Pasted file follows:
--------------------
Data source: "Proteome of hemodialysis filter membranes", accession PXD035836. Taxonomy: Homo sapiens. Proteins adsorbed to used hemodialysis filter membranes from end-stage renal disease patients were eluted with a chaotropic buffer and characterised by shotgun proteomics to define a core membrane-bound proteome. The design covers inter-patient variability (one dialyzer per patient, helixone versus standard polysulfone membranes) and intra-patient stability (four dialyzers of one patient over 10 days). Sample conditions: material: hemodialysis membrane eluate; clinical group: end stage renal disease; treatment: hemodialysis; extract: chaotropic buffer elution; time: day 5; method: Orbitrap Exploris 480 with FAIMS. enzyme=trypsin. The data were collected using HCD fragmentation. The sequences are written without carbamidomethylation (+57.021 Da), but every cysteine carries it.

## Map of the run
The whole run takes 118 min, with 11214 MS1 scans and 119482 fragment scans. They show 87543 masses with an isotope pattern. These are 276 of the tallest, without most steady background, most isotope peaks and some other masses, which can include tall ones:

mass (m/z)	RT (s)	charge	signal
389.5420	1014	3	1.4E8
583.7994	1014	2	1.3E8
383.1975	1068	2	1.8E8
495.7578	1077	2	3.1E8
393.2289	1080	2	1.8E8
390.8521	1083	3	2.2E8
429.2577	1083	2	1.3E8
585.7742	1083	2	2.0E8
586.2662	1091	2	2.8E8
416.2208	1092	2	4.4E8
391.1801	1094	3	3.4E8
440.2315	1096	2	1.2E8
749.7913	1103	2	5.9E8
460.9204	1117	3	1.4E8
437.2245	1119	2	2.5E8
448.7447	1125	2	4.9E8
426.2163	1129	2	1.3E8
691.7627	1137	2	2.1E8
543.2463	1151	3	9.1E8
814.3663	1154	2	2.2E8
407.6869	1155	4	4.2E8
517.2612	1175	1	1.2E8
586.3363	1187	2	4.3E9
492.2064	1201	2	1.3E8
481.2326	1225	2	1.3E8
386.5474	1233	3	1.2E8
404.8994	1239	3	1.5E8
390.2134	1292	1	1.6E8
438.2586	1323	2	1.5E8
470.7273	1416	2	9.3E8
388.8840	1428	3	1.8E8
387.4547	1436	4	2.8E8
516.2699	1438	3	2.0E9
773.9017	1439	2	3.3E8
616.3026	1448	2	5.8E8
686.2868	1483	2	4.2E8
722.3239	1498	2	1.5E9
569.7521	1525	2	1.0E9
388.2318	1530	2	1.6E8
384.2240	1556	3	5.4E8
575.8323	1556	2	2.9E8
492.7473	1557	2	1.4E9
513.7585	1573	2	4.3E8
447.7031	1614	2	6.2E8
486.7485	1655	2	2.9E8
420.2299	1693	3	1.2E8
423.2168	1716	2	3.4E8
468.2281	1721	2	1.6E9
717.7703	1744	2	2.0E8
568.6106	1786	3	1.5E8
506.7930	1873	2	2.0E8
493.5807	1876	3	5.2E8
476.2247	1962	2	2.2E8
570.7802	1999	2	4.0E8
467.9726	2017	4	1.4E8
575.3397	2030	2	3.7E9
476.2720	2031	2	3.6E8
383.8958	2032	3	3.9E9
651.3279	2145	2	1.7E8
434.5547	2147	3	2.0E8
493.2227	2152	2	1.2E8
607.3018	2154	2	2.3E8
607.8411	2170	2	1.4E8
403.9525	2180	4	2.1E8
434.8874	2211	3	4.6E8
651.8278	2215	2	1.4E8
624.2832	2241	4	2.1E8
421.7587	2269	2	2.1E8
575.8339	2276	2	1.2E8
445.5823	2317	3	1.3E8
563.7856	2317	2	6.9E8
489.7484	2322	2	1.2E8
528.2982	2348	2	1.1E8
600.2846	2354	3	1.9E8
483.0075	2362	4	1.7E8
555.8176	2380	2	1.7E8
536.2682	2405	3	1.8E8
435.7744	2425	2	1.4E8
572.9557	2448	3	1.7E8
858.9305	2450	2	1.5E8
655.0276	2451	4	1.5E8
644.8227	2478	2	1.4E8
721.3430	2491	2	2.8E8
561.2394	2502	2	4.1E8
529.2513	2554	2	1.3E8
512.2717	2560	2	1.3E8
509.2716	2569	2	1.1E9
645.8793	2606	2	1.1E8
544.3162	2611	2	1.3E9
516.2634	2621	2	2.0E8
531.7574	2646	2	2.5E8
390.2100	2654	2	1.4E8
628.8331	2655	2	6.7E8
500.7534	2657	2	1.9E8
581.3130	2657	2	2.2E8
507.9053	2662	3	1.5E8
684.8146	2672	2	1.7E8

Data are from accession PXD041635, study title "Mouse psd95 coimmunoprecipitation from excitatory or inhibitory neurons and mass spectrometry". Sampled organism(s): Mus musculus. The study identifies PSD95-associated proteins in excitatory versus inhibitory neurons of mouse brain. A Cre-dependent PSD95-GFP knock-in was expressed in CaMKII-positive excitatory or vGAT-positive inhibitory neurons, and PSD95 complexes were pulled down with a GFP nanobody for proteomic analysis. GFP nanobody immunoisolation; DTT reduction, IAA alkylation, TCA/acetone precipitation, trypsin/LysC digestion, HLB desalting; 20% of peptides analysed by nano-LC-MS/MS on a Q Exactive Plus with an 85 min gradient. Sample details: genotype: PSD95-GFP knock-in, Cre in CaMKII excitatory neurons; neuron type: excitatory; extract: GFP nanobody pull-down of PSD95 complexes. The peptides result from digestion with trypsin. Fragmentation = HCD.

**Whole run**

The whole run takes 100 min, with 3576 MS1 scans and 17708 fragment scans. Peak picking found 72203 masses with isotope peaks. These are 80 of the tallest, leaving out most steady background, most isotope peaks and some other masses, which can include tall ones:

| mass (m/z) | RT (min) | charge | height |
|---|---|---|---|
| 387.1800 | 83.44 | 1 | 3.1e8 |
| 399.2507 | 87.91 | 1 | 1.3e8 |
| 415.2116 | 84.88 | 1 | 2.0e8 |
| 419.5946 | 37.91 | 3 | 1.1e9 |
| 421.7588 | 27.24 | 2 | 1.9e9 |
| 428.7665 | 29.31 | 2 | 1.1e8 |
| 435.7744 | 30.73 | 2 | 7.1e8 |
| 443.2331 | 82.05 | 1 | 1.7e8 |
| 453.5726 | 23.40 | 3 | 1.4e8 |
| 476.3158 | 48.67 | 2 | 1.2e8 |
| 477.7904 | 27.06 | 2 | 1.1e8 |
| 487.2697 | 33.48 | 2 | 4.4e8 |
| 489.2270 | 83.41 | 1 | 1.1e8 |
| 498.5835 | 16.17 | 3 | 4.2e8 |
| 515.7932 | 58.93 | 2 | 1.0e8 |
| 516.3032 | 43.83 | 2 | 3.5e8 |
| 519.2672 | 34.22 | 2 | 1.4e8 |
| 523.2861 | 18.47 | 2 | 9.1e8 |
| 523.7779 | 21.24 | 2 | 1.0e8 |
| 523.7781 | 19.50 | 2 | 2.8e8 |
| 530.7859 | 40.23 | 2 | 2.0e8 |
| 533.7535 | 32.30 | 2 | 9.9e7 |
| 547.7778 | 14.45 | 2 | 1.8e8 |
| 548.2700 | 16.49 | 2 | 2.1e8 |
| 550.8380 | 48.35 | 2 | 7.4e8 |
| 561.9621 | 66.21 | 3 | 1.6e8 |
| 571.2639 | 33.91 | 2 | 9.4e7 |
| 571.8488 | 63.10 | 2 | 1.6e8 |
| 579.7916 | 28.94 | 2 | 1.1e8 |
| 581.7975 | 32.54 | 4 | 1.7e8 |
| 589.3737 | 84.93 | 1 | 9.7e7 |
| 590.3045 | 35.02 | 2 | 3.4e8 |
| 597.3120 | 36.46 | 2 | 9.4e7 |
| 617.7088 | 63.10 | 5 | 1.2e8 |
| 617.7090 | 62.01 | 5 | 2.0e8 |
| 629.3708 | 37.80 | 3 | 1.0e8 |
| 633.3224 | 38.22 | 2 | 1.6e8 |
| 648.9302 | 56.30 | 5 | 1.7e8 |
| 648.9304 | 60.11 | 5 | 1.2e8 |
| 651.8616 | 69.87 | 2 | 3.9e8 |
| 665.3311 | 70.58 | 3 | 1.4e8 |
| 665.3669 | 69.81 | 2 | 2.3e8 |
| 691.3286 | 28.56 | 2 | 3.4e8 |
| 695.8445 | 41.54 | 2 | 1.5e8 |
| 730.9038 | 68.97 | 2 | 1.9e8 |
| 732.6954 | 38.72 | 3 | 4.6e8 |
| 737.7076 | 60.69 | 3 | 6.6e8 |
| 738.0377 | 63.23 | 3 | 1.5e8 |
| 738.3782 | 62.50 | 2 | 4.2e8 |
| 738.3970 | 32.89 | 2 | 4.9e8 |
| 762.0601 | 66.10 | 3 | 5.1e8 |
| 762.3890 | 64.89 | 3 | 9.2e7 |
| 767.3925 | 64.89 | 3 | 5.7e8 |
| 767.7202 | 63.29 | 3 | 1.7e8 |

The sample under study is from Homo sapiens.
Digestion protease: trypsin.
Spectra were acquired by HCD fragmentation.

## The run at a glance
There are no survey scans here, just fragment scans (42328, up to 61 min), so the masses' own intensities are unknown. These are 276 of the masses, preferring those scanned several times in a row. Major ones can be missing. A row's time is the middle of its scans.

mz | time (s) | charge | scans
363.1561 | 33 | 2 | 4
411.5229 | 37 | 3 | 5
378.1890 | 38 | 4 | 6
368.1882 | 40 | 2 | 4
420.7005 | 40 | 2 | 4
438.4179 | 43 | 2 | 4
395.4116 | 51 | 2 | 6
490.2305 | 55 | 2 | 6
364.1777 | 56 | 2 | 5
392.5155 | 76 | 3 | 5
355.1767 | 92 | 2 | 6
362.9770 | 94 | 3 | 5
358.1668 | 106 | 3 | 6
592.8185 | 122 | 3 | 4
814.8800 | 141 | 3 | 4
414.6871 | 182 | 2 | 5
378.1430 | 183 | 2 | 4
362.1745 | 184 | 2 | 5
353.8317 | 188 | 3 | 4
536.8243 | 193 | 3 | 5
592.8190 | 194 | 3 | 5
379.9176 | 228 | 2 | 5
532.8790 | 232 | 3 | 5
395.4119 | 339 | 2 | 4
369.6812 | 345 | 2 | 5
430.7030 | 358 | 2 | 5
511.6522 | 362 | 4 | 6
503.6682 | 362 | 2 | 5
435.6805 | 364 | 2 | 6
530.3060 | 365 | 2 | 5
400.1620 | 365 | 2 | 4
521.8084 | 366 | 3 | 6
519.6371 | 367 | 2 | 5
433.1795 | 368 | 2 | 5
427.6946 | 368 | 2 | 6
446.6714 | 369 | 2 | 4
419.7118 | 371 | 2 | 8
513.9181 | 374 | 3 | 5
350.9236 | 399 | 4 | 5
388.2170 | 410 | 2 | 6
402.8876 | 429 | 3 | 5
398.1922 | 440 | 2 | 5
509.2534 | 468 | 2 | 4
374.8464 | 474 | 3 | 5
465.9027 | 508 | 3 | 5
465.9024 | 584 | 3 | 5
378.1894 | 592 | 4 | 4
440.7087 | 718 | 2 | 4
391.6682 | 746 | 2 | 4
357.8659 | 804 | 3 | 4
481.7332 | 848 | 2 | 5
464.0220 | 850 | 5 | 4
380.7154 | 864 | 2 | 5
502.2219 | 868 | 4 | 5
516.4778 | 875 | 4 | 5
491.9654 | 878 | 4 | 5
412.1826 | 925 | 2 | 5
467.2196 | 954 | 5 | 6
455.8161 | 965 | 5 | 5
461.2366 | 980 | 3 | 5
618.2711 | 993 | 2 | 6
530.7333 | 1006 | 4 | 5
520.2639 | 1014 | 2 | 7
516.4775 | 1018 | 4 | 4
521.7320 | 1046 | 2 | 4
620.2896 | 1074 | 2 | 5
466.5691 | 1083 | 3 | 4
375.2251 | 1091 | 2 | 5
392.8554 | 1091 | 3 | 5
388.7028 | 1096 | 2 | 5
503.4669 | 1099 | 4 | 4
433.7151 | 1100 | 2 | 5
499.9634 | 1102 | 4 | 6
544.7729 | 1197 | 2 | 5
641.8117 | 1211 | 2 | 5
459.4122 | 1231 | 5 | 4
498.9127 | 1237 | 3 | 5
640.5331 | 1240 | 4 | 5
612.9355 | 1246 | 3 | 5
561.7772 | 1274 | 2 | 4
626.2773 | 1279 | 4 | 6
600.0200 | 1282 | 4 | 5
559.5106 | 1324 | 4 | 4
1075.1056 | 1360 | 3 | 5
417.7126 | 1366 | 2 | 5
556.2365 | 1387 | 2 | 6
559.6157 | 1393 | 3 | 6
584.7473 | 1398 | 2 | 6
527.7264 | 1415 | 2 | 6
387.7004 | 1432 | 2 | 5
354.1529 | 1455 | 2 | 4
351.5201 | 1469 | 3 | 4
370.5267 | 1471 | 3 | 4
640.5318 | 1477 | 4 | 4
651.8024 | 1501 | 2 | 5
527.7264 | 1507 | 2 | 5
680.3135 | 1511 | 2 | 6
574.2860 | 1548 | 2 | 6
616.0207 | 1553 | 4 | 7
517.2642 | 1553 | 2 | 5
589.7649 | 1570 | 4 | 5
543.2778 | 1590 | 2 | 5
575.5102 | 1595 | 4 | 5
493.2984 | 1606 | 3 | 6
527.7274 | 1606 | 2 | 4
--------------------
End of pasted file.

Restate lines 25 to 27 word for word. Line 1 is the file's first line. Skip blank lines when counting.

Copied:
407.6869	1155	4	4.2E8
517.2612	1175	1	1.2E8
586.3363	1187	2	4.3E9